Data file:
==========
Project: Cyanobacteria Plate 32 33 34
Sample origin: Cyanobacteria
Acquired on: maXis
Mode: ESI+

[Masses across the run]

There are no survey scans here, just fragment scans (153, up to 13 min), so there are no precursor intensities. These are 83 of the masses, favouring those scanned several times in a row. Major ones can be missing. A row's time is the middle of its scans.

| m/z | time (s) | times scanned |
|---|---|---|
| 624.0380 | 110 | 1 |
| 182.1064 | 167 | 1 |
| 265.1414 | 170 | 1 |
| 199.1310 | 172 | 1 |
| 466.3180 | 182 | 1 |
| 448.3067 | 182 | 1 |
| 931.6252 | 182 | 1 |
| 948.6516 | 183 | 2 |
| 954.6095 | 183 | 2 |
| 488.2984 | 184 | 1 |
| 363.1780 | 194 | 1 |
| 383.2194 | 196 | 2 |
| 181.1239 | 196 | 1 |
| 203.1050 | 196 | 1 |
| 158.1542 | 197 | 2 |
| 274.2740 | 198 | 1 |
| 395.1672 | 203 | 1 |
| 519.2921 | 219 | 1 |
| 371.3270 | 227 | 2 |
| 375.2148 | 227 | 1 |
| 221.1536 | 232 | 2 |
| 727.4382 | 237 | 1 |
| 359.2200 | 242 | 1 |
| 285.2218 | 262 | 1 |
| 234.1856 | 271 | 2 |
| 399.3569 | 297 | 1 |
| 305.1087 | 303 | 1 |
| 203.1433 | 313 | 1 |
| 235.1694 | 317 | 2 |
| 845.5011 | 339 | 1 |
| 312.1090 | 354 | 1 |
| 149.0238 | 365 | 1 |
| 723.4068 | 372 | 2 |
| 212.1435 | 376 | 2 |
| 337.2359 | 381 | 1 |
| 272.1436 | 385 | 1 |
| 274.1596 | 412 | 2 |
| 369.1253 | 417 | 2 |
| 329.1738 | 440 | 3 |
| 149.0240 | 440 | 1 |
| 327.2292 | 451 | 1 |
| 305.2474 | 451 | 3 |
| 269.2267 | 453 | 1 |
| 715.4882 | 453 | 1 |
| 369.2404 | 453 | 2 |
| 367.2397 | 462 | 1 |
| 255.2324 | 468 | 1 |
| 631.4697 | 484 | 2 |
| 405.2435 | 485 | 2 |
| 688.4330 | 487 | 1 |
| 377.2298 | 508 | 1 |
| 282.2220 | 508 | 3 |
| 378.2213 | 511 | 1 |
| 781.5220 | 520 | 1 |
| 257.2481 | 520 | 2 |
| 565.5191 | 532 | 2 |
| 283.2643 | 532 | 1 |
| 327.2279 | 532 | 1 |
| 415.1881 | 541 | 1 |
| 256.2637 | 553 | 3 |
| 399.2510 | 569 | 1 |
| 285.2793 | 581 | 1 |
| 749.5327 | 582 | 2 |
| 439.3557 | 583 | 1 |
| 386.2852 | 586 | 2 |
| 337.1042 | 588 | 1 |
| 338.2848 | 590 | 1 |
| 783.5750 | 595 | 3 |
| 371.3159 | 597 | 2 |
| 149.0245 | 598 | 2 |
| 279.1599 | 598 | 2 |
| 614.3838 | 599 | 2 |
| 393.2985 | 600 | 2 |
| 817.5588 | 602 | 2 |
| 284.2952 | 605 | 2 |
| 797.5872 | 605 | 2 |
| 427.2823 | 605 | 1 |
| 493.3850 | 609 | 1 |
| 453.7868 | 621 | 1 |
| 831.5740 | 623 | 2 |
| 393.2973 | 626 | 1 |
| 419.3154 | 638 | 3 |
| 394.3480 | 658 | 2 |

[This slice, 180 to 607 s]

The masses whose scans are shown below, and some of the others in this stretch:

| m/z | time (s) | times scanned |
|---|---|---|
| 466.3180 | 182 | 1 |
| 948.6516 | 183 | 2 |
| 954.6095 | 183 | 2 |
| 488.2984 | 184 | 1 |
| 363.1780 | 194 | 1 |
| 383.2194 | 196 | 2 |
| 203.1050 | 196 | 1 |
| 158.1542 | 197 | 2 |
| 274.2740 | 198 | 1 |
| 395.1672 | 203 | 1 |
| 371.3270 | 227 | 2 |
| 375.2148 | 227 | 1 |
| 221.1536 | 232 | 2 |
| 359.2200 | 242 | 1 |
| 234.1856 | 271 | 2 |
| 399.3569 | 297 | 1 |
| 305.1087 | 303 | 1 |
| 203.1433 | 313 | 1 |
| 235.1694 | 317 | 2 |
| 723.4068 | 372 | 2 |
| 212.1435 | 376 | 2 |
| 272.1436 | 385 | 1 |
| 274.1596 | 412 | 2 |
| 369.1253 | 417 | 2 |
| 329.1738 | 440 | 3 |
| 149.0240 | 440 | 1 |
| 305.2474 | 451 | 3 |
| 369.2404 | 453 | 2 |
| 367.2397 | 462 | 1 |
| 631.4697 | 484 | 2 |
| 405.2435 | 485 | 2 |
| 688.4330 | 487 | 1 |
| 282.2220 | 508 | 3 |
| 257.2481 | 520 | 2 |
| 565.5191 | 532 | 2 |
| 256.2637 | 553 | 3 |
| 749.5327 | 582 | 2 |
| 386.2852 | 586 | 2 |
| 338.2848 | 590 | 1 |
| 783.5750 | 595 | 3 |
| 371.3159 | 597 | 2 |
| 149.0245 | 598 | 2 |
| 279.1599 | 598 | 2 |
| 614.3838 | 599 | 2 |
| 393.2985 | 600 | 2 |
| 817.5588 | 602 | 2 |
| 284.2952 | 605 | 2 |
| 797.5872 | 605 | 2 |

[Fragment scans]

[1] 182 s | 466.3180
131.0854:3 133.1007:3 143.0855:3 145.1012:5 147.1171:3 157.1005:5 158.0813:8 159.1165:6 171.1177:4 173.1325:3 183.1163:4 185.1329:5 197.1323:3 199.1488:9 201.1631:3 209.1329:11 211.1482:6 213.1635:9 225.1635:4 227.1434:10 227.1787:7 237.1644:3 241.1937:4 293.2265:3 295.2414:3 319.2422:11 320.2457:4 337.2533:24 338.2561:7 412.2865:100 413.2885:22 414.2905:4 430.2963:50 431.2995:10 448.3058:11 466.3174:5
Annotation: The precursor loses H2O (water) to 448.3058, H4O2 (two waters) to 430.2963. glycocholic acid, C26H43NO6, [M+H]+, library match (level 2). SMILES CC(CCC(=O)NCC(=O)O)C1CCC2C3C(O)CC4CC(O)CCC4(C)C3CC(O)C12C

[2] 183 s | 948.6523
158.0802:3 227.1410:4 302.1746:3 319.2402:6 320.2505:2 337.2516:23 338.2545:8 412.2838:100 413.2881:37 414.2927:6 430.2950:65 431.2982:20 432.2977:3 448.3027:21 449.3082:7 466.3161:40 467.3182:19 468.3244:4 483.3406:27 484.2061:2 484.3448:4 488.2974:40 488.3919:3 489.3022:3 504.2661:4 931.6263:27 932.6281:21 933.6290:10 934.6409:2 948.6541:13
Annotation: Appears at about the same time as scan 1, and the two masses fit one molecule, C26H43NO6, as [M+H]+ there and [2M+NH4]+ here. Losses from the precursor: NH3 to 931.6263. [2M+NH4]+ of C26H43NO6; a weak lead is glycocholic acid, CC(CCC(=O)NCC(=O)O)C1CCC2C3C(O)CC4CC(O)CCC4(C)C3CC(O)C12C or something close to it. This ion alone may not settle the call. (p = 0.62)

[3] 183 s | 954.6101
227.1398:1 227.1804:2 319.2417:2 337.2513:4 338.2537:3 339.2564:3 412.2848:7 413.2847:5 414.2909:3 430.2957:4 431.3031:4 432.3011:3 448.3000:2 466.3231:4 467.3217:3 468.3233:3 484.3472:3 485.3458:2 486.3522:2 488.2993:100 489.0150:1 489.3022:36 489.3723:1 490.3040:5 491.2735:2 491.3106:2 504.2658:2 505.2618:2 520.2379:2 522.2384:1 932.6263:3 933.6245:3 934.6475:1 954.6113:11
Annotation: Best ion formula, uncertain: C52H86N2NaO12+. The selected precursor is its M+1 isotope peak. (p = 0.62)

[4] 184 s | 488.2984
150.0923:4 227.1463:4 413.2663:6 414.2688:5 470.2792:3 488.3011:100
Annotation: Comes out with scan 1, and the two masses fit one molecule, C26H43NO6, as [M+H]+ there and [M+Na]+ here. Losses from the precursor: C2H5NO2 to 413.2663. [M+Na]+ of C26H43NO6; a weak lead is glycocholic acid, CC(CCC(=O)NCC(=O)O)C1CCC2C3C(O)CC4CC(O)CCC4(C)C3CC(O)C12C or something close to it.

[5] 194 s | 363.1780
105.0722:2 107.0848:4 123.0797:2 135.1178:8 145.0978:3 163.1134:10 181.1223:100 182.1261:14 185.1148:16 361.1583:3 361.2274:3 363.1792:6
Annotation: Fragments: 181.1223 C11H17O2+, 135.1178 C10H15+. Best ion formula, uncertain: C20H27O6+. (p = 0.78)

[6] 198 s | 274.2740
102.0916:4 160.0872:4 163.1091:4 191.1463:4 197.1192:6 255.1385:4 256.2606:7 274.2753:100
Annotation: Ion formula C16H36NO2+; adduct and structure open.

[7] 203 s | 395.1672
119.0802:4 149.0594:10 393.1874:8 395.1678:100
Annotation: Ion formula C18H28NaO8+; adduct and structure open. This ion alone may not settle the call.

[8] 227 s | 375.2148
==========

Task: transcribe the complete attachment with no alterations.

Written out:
Project: Cyanobacteria Plate 32 33 34
Sample origin: Cyanobacteria
Acquired on: maXis
Mode: ESI+

[Masses across the run]

There are no survey scans here, just fragment scans (153, up to 13 min), so there are no precursor intensities. These are 83 of the masses, favouring those scanned several times in a row. Major ones can be missing. A row's time is the middle of its scans.

| m/z | time (s) | times scanned |
|---|---|---|
| 624.0380 | 110 | 1 |
| 182.1064 | 167 | 1 |
| 265.1414 | 170 | 1 |
| 199.1310 | 172 | 1 |
| 466.3180 | 182 | 1 |
| 448.3067 | 182 | 1 |
| 931.6252 | 182 | 1 |
| 948.6516 | 183 | 2 |
| 954.6095 | 183 | 2 |
| 488.2984 | 184 | 1 |
| 363.1780 | 194 | 1 |
| 383.2194 | 196 | 2 |
| 181.1239 | 196 | 1 |
| 203.1050 | 196 | 1 |
| 158.1542 | 197 | 2 |
| 274.2740 | 198 | 1 |
| 395.1672 | 203 | 1 |
| 519.2921 | 219 | 1 |
| 371.3270 | 227 | 2 |
| 375.2148 | 227 | 1 |
| 221.1536 | 232 | 2 |
| 727.4382 | 237 | 1 |
| 359.2200 | 242 | 1 |
| 285.2218 | 262 | 1 |
| 234.1856 | 271 | 2 |
| 399.3569 | 297 | 1 |
| 305.1087 | 303 | 1 |
| 203.1433 | 313 | 1 |
| 235.1694 | 317 | 2 |
| 845.5011 | 339 | 1 |
| 312.1090 | 354 | 1 |
| 149.0238 | 365 | 1 |
| 723.4068 | 372 | 2 |
| 212.1435 | 376 | 2 |
| 337.2359 | 381 | 1 |
| 272.1436 | 385 | 1 |
| 274.1596 | 412 | 2 |
| 369.1253 | 417 | 2 |
| 329.1738 | 440 | 3 |
| 149.0240 | 440 | 1 |
| 327.2292 | 451 | 1 |
| 305.2474 | 451 | 3 |
| 269.2267 | 453 | 1 |
| 715.4882 | 453 | 1 |
| 369.2404 | 453 | 2 |
| 367.2397 | 462 | 1 |
| 255.2324 | 468 | 1 |
| 631.4697 | 484 | 2 |
| 405.2435 | 485 | 2 |
| 688.4330 | 487 | 1 |
| 377.2298 | 508 | 1 |
| 282.2220 | 508 | 3 |
| 378.2213 | 511 | 1 |
| 781.5220 | 520 | 1 |
| 257.2481 | 520 | 2 |
| 565.5191 | 532 | 2 |
| 283.2643 | 532 | 1 |
| 327.2279 | 532 | 1 |
| 415.1881 | 541 | 1 |
| 256.2637 | 553 | 3 |
| 399.2510 | 569 | 1 |
| 285.2793 | 581 | 1 |
| 749.5327 | 582 | 2 |
| 439.3557 | 583 | 1 |
| 386.2852 | 586 | 2 |
| 337.1042 | 588 | 1 |
| 338.2848 | 590 | 1 |
| 783.5750 | 595 | 3 |
| 371.3159 | 597 | 2 |
| 149.0245 | 598 | 2 |
| 279.1599 | 598 | 2 |
| 614.3838 | 599 | 2 |
| 393.2985 | 600 | 2 |
| 817.5588 | 602 | 2 |
| 284.2952 | 605 | 2 |
| 797.5872 | 605 | 2 |
| 427.2823 | 605 | 1 |
| 493.3850 | 609 | 1 |
| 453.7868 | 621 | 1 |
| 831.5740 | 623 | 2 |
| 393.2973 | 626 | 1 |
| 419.3154 | 638 | 3 |
| 394.3480 | 658 | 2 |

[This slice, 180 to 607 s]

The masses whose scans are shown below, and some of the others in this stretch:

| m/z | time (s) | times scanned |
|---|---|---|
| 466.3180 | 182 | 1 |
| 948.6516 | 183 | 2 |
| 954.6095 | 183 | 2 |
| 488.2984 | 184 | 1 |
| 363.1780 | 194 | 1 |
| 383.2194 | 196 | 2 |
| 203.1050 | 196 | 1 |
| 158.1542 | 197 | 2 |
| 274.2740 | 198 | 1 |
| 395.1672 | 203 | 1 |
| 371.3270 | 227 | 2 |
| 375.2148 | 227 | 1 |
| 221.1536 | 232 | 2 |
| 359.2200 | 242 | 1 |
| 234.1856 | 271 | 2 |
| 399.3569 | 297 | 1 |
| 305.1087 | 303 | 1 |
| 203.1433 | 313 | 1 |
| 235.1694 | 317 | 2 |
| 723.4068 | 372 | 2 |
| 212.1435 | 376 | 2 |
| 272.1436 | 385 | 1 |
| 274.1596 | 412 | 2 |
| 369.1253 | 417 | 2 |
| 329.1738 | 440 | 3 |
| 149.0240 | 440 | 1 |
| 305.2474 | 451 | 3 |
| 369.2404 | 453 | 2 |
| 367.2397 | 462 | 1 |
| 631.4697 | 484 | 2 |
| 405.2435 | 485 | 2 |
| 688.4330 | 487 | 1 |
| 282.2220 | 508 | 3 |
| 257.2481 | 520 | 2 |
| 565.5191 | 532 | 2 |
| 256.2637 | 553 | 3 |
| 749.5327 | 582 | 2 |
| 386.2852 | 586 | 2 |
| 338.2848 | 590 | 1 |
| 783.5750 | 595 | 3 |
| 371.3159 | 597 | 2 |
| 149.0245 | 598 | 2 |
| 279.1599 | 598 | 2 |
| 614.3838 | 599 | 2 |
| 393.2985 | 600 | 2 |
| 817.5588 | 602 | 2 |
| 284.2952 | 605 | 2 |
| 797.5872 | 605 | 2 |

[Fragment scans]

[1] 182 s | 466.3180
131.0854:3 133.1007:3 143.0855:3 145.1012:5 147.1171:3 157.1005:5 158.0813:8 159.1165:6 171.1177:4 173.1325:3 183.1163:4 185.1329:5 197.1323:3 199.1488:9 201.1631:3 209.1329:11 211.1482:6 213.1635:9 225.1635:4 227.1434:10 227.1787:7 237.1644:3 241.1937:4 293.2265:3 295.2414:3 319.2422:11 320.2457:4 337.2533:24 338.2561:7 412.2865:100 413.2885:22 414.2905:4 430.2963:50 431.2995:10 448.3058:11 466.3174:5
Annotation: The precursor loses H2O (water) to 448.3058, H4O2 (two waters) to 430.2963. glycocholic acid, C26H43NO6, [M+H]+, library match (level 2). SMILES CC(CCC(=O)NCC(=O)O)C1CCC2C3C(O)CC4CC(O)CCC4(C)C3CC(O)C12C

[2] 183 s | 948.6523
158.0802:3 227.1410:4 302.1746:3 319.2402:6 320.2505:2 337.2516:23 338.2545:8 412.2838:100 413.2881:37 414.2927:6 430.2950:65 431.2982:20 432.2977:3 448.3027:21 449.3082:7 466.3161:40 467.3182:19 468.3244:4 483.3406:27 484.2061:2 484.3448:4 488.2974:40 488.3919:3 489.3022:3 504.2661:4 931.6263:27 932.6281:21 933.6290:10 934.6409:2 948.6541:13
Annotation: Appears at about the same time as scan 1, and the two masses fit one molecule, C26H43NO6, as [M+H]+ there and [2M+NH4]+ here. Losses from the precursor: NH3 to 931.6263. [2M+NH4]+ of C26H43NO6; a weak lead is glycocholic acid, CC(CCC(=O)NCC(=O)O)C1CCC2C3C(O)CC4CC(O)CCC4(C)C3CC(O)C12C or something close to it. This ion alone may not settle the call. (p = 0.62)

[3] 183 s | 954.6101
227.1398:1 227.1804:2 319.2417:2 337.2513:4 338.2537:3 339.2564:3 412.2848:7 413.2847:5 414.2909:3 430.2957:4 431.3031:4 432.3011:3 448.3000:2 466.3231:4 467.3217:3 468.3233:3 484.3472:3 485.3458:2 486.3522:2 488.2993:100 489.0150:1 489.3022:36 489.3723:1 490.3040:5 491.2735:2 491.3106:2 504.2658:2 505.2618:2 520.2379:2 522.2384:1 932.6263:3 933.6245:3 934.6475:1 954.6113:11
Annotation: Best ion formula, uncertain: C52H86N2NaO12+. The selected precursor is its M+1 isotope peak. (p = 0.62)

[4] 184 s | 488.2984
150.0923:4 227.1463:4 413.2663:6 414.2688:5 470.2792:3 488.3011:100
Annotation: Comes out with scan 1, and the two masses fit one molecule, C26H43NO6, as [M+H]+ there and [M+Na]+ here. Losses from the precursor: C2H5NO2 to 413.2663. [M+Na]+ of C26H43NO6; a weak lead is glycocholic acid, CC(CCC(=O)NCC(=O)O)C1CCC2C3C(O)CC4CC(O)CCC4(C)C3CC(O)C12C or something close to it.

[5] 194 s | 363.1780
105.0722:2 107.0848:4 123.0797:2 135.1178:8 145.0978:3 163.1134:10 181.1223:100 182.1261:14 185.1148:16 361.1583:3 361.2274:3 363.1792:6
Annotation: Fragments: 181.1223 C11H17O2+, 135.1178 C10H15+. Best ion formula, uncertain: C20H27O6+. (p = 0.78)

[6] 198 s | 274.2740
102.0916:4 160.0872:4 163.1091:4 191.1463:4 197.1192:6 255.1385:4 256.2606:7 274.2753:100
Annotation: Ion formula C16H36NO2+; adduct and structure open.

[7] 203 s | 395.1672
119.0802:4 149.0594:10 393.1874:8 395.1678:100
Annotation: Ion formula C18H28NaO8+; adduct and structure open. This ion alone may not settle the call.

[8] 227 s | 375.2148